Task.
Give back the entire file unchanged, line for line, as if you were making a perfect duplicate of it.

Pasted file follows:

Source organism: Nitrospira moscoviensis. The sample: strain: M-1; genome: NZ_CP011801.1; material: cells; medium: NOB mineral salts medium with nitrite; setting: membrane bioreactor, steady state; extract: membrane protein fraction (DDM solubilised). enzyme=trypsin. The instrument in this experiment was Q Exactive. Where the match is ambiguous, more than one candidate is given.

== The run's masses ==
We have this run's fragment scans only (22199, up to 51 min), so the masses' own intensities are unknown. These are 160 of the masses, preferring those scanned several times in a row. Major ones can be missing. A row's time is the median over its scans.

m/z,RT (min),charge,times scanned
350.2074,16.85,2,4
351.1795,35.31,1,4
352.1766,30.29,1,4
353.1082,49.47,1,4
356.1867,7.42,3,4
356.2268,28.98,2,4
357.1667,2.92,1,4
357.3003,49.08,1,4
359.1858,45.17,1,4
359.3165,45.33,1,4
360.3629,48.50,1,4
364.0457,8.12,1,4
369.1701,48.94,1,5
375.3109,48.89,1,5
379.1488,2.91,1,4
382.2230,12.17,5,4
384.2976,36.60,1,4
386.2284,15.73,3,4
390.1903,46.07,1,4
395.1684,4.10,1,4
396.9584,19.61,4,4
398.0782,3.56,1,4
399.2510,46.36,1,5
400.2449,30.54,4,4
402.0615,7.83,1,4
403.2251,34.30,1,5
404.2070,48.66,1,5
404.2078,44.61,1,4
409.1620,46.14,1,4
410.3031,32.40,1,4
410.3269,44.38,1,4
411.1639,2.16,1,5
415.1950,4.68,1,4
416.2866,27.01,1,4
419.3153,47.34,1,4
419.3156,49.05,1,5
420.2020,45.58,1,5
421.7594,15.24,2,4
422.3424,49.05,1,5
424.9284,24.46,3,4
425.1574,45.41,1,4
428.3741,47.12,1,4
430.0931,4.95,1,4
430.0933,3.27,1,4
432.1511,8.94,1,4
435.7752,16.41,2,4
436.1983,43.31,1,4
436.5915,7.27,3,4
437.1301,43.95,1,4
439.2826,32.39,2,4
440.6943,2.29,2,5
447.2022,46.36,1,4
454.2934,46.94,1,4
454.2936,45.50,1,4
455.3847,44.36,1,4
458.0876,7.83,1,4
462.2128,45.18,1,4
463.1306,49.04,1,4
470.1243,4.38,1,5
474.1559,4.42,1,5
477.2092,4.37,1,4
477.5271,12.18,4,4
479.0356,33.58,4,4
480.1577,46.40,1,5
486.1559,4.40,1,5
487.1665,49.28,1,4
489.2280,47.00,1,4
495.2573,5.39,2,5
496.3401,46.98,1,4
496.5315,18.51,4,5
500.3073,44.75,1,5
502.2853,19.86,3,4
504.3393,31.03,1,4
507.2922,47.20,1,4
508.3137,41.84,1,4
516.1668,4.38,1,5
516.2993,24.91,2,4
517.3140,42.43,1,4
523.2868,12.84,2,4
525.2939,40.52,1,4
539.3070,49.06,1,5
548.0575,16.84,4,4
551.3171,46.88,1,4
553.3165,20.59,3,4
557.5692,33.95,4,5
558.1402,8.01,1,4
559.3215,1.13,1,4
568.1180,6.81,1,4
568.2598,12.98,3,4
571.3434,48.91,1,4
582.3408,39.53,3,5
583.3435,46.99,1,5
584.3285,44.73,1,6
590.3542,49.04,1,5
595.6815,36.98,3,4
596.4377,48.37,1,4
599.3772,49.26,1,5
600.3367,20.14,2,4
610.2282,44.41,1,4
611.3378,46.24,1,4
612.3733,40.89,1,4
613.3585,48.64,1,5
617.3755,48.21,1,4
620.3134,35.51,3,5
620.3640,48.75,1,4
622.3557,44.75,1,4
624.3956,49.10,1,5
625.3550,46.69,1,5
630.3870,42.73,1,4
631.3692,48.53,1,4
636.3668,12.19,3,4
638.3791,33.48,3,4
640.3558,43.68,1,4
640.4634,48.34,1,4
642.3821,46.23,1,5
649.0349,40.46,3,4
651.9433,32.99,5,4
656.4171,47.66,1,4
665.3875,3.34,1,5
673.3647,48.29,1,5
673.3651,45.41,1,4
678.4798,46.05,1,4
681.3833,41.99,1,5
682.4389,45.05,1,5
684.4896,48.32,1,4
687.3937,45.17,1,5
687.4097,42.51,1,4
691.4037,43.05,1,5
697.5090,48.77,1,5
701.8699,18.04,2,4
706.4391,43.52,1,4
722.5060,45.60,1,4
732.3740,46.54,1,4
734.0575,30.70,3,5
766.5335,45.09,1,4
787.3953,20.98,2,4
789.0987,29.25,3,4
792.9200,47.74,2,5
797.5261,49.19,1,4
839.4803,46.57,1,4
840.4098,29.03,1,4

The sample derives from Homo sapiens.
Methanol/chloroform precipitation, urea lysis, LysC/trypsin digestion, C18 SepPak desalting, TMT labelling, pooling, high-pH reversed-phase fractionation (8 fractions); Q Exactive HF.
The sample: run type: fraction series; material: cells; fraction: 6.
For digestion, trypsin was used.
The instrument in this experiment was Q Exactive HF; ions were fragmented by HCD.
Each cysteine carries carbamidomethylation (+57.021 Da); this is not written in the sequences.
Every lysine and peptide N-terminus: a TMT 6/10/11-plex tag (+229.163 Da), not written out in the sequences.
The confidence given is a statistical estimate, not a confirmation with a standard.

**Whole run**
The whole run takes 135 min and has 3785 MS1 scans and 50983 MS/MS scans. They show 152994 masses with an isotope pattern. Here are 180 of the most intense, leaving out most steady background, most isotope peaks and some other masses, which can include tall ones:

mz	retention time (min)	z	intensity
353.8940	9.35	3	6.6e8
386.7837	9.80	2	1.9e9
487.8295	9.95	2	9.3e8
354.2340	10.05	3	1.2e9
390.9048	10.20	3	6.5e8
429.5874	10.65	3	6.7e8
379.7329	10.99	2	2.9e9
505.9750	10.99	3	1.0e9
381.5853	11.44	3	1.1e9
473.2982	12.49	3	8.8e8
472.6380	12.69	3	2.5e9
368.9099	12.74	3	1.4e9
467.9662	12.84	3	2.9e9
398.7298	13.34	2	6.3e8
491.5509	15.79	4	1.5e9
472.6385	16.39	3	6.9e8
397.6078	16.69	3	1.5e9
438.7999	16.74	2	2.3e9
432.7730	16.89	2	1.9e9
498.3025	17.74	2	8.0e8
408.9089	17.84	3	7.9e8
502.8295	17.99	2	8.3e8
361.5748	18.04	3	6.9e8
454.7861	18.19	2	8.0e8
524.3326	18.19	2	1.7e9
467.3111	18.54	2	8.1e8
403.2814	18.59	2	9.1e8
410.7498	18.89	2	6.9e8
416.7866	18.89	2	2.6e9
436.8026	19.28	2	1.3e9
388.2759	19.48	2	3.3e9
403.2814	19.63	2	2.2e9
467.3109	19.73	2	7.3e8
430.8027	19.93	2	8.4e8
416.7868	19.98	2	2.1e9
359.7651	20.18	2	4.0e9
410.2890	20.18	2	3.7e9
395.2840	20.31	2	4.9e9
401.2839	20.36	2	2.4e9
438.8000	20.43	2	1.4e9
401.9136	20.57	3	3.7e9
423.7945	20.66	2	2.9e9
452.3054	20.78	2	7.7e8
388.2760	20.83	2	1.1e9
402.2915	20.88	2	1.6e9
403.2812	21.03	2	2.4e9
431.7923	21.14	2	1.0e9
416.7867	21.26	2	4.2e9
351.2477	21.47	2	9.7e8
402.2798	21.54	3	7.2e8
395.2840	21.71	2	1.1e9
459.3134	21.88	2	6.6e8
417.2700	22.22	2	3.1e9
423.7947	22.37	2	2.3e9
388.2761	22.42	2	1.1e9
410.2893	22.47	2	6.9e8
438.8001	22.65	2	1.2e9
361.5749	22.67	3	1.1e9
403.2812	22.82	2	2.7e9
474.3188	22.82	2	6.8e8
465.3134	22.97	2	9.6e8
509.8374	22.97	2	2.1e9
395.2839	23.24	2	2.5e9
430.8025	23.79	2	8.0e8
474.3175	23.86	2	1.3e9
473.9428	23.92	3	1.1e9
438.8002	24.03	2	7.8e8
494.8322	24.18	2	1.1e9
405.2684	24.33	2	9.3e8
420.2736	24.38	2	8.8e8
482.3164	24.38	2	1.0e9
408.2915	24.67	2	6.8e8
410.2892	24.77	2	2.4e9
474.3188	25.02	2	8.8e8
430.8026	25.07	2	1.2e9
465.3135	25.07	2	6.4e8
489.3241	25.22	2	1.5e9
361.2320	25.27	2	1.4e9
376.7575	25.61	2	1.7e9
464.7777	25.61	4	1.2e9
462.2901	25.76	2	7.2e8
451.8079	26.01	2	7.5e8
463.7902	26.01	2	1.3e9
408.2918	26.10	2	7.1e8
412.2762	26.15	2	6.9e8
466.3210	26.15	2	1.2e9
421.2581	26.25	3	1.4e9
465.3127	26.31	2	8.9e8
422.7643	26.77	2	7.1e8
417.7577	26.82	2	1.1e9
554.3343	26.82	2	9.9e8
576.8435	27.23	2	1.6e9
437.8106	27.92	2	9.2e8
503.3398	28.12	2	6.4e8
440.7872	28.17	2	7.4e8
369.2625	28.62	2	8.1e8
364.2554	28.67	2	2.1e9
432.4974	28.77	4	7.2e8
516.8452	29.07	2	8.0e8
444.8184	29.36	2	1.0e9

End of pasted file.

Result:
Source organism: Nitrospira moscoviensis. The sample: strain: M-1; genome: NZ_CP011801.1; material: cells; medium: NOB mineral salts medium with nitrite; setting: membrane bioreactor, steady state; extract: membrane protein fraction (DDM solubilised). enzyme=trypsin. The instrument in this experiment was Q Exactive. Where the match is ambiguous, more than one candidate is given.

== The run's masses ==
We have this run's fragment scans only (22199, up to 51 min), so the masses' own intensities are unknown. These are 160 of the masses, preferring those scanned several times in a row. Major ones can be missing. A row's time is the median over its scans.

m/z,RT (min),charge,times scanned
350.2074,16.85,2,4
351.1795,35.31,1,4
352.1766,30.29,1,4
353.1082,49.47,1,4
356.1867,7.42,3,4
356.2268,28.98,2,4
357.1667,2.92,1,4
357.3003,49.08,1,4
359.1858,45.17,1,4
359.3165,45.33,1,4
360.3629,48.50,1,4
364.0457,8.12,1,4
369.1701,48.94,1,5
375.3109,48.89,1,5
379.1488,2.91,1,4
382.2230,12.17,5,4
384.2976,36.60,1,4
386.2284,15.73,3,4
390.1903,46.07,1,4
395.1684,4.10,1,4
396.9584,19.61,4,4
398.0782,3.56,1,4
399.2510,46.36,1,5
400.2449,30.54,4,4
402.0615,7.83,1,4
403.2251,34.30,1,5
404.2070,48.66,1,5
404.2078,44.61,1,4
409.1620,46.14,1,4
410.3031,32.40,1,4
410.3269,44.38,1,4
411.1639,2.16,1,5
415.1950,4.68,1,4
416.2866,27.01,1,4
419.3153,47.34,1,4
419.3156,49.05,1,5
420.2020,45.58,1,5
421.7594,15.24,2,4
422.3424,49.05,1,5
424.9284,24.46,3,4
425.1574,45.41,1,4
428.3741,47.12,1,4
430.0931,4.95,1,4
430.0933,3.27,1,4
432.1511,8.94,1,4
435.7752,16.41,2,4
436.1983,43.31,1,4
436.5915,7.27,3,4
437.1301,43.95,1,4
439.2826,32.39,2,4
440.6943,2.29,2,5
447.2022,46.36,1,4
454.2934,46.94,1,4
454.2936,45.50,1,4
455.3847,44.36,1,4
458.0876,7.83,1,4
462.2128,45.18,1,4
463.1306,49.04,1,4
470.1243,4.38,1,5
474.1559,4.42,1,5
477.2092,4.37,1,4
477.5271,12.18,4,4
479.0356,33.58,4,4
480.1577,46.40,1,5
486.1559,4.40,1,5
487.1665,49.28,1,4
489.2280,47.00,1,4
495.2573,5.39,2,5
496.3401,46.98,1,4
496.5315,18.51,4,5
500.3073,44.75,1,5
502.2853,19.86,3,4
504.3393,31.03,1,4
507.2922,47.20,1,4
508.3137,41.84,1,4
516.1668,4.38,1,5
516.2993,24.91,2,4
517.3140,42.43,1,4
523.2868,12.84,2,4
525.2939,40.52,1,4
539.3070,49.06,1,5
548.0575,16.84,4,4
551.3171,46.88,1,4
553.3165,20.59,3,4
557.5692,33.95,4,5
558.1402,8.01,1,4
559.3215,1.13,1,4
568.1180,6.81,1,4
568.2598,12.98,3,4
571.3434,48.91,1,4
582.3408,39.53,3,5
583.3435,46.99,1,5
584.3285,44.73,1,6
590.3542,49.04,1,5
595.6815,36.98,3,4
596.4377,48.37,1,4
599.3772,49.26,1,5
600.3367,20.14,2,4
610.2282,44.41,1,4
611.3378,46.24,1,4
612.3733,40.89,1,4
613.3585,48.64,1,5
617.3755,48.21,1,4
620.3134,35.51,3,5
620.3640,48.75,1,4
622.3557,44.75,1,4
624.3956,49.10,1,5
625.3550,46.69,1,5
630.3870,42.73,1,4
631.3692,48.53,1,4
636.3668,12.19,3,4
638.3791,33.48,3,4
640.3558,43.68,1,4
640.4634,48.34,1,4
642.3821,46.23,1,5
649.0349,40.46,3,4
651.9433,32.99,5,4
656.4171,47.66,1,4
665.3875,3.34,1,5
673.3647,48.29,1,5
673.3651,45.41,1,4
678.4798,46.05,1,4
681.3833,41.99,1,5
682.4389,45.05,1,5
684.4896,48.32,1,4
687.3937,45.17,1,5
687.4097,42.51,1,4
691.4037,43.05,1,5
697.5090,48.77,1,5
701.8699,18.04,2,4
706.4391,43.52,1,4
722.5060,45.60,1,4
732.3740,46.54,1,4
734.0575,30.70,3,5
766.5335,45.09,1,4
787.3953,20.98,2,4
789.0987,29.25,3,4
792.9200,47.74,2,5
797.5261,49.19,1,4
839.4803,46.57,1,4
840.4098,29.03,1,4

The sample derives from Homo sapiens.
Methanol/chloroform precipitation, urea lysis, LysC/trypsin digestion, C18 SepPak desalting, TMT labelling, pooling, high-pH reversed-phase fractionation (8 fractions); Q Exactive HF.
The sample: run type: fraction series; material: cells; fraction: 6.
For digestion, trypsin was used.
The instrument in this experiment was Q Exactive HF; ions were fragmented by HCD.
Each cysteine carries carbamidomethylation (+57.021 Da); this is not written in the sequences.
Every lysine and peptide N-terminus: a TMT 6/10/11-plex tag (+229.163 Da), not written out in the sequences.
The confidence given is a statistical estimate, not a confirmation with a standard.

**Whole run**
The whole run takes 135 min and has 3785 MS1 scans and 50983 MS/MS scans. They show 152994 masses with an isotope pattern. Here are 180 of the most intense, leaving out most steady background, most isotope peaks and some other masses, which can include tall ones:

mz	retention time (min)	z	intensity
353.8940	9.35	3	6.6e8
386.7837	9.80	2	1.9e9
487.8295	9.95	2	9.3e8
354.2340	10.05	3	1.2e9
390.9048	10.20	3	6.5e8
429.5874	10.65	3	6.7e8
379.7329	10.99	2	2.9e9
505.9750	10.99	3	1.0e9
381.5853	11.44	3	1.1e9
473.2982	12.49	3	8.8e8
472.6380	12.69	3	2.5e9
368.9099	12.74	3	1.4e9
467.9662	12.84	3	2.9e9
398.7298	13.34	2	6.3e8
491.5509	15.79	4	1.5e9
472.6385	16.39	3	6.9e8
397.6078	16.69	3	1.5e9
438.7999	16.74	2	2.3e9
432.7730	16.89	2	1.9e9
498.3025	17.74	2	8.0e8
408.9089	17.84	3	7.9e8
502.8295	17.99	2	8.3e8
361.5748	18.04	3	6.9e8
454.7861	18.19	2	8.0e8
524.3326	18.19	2	1.7e9
467.3111	18.54	2	8.1e8
403.2814	18.59	2	9.1e8
410.7498	18.89	2	6.9e8
416.7866	18.89	2	2.6e9
436.8026	19.28	2	1.3e9
388.2759	19.48	2	3.3e9
403.2814	19.63	2	2.2e9
467.3109	19.73	2	7.3e8
430.8027	19.93	2	8.4e8
416.7868	19.98	2	2.1e9
359.7651	20.18	2	4.0e9
410.2890	20.18	2	3.7e9
395.2840	20.31	2	4.9e9
401.2839	20.36	2	2.4e9
438.8000	20.43	2	1.4e9
401.9136	20.57	3	3.7e9
423.7945	20.66	2	2.9e9
452.3054	20.78	2	7.7e8
388.2760	20.83	2	1.1e9
402.2915	20.88	2	1.6e9
403.2812	21.03	2	2.4e9
431.7923	21.14	2	1.0e9
416.7867	21.26	2	4.2e9
351.2477	21.47	2	9.7e8
402.2798	21.54	3	7.2e8
395.2840	21.71	2	1.1e9
459.3134	21.88	2	6.6e8
417.2700	22.22	2	3.1e9
423.7947	22.37	2	2.3e9
388.2761	22.42	2	1.1e9
410.2893	22.47	2	6.9e8
438.8001	22.65	2	1.2e9
361.5749	22.67	3	1.1e9
403.2812	22.82	2	2.7e9
474.3188	22.82	2	6.8e8
465.3134	22.97	2	9.6e8
509.8374	22.97	2	2.1e9
395.2839	23.24	2	2.5e9
430.8025	23.79	2	8.0e8
474.3175	23.86	2	1.3e9
473.9428	23.92	3	1.1e9
438.8002	24.03	2	7.8e8
494.8322	24.18	2	1.1e9
405.2684	24.33	2	9.3e8
420.2736	24.38	2	8.8e8
482.3164	24.38	2	1.0e9
408.2915	24.67	2	6.8e8
410.2892	24.77	2	2.4e9
474.3188	25.02	2	8.8e8
430.8026	25.07	2	1.2e9
465.3135	25.07	2	6.4e8
489.3241	25.22	2	1.5e9
361.2320	25.27	2	1.4e9
376.7575	25.61	2	1.7e9
464.7777	25.61	4	1.2e9
462.2901	25.76	2	7.2e8
451.8079	26.01	2	7.5e8
463.7902	26.01	2	1.3e9
408.2918	26.10	2	7.1e8
412.2762	26.15	2	6.9e8
466.3210	26.15	2	1.2e9
421.2581	26.25	3	1.4e9
465.3127	26.31	2	8.9e8
422.7643	26.77	2	7.1e8
417.7577	26.82	2	1.1e9
554.3343	26.82	2	9.9e8
576.8435	27.23	2	1.6e9
437.8106	27.92	2	9.2e8
503.3398	28.12	2	6.4e8
440.7872	28.17	2	7.4e8
369.2625	28.62	2	8.1e8
364.2554	28.67	2	2.1e9
432.4974	28.77	4	7.2e8
516.8452	29.07	2	8.0e8
444.8184	29.36	2	1.0e9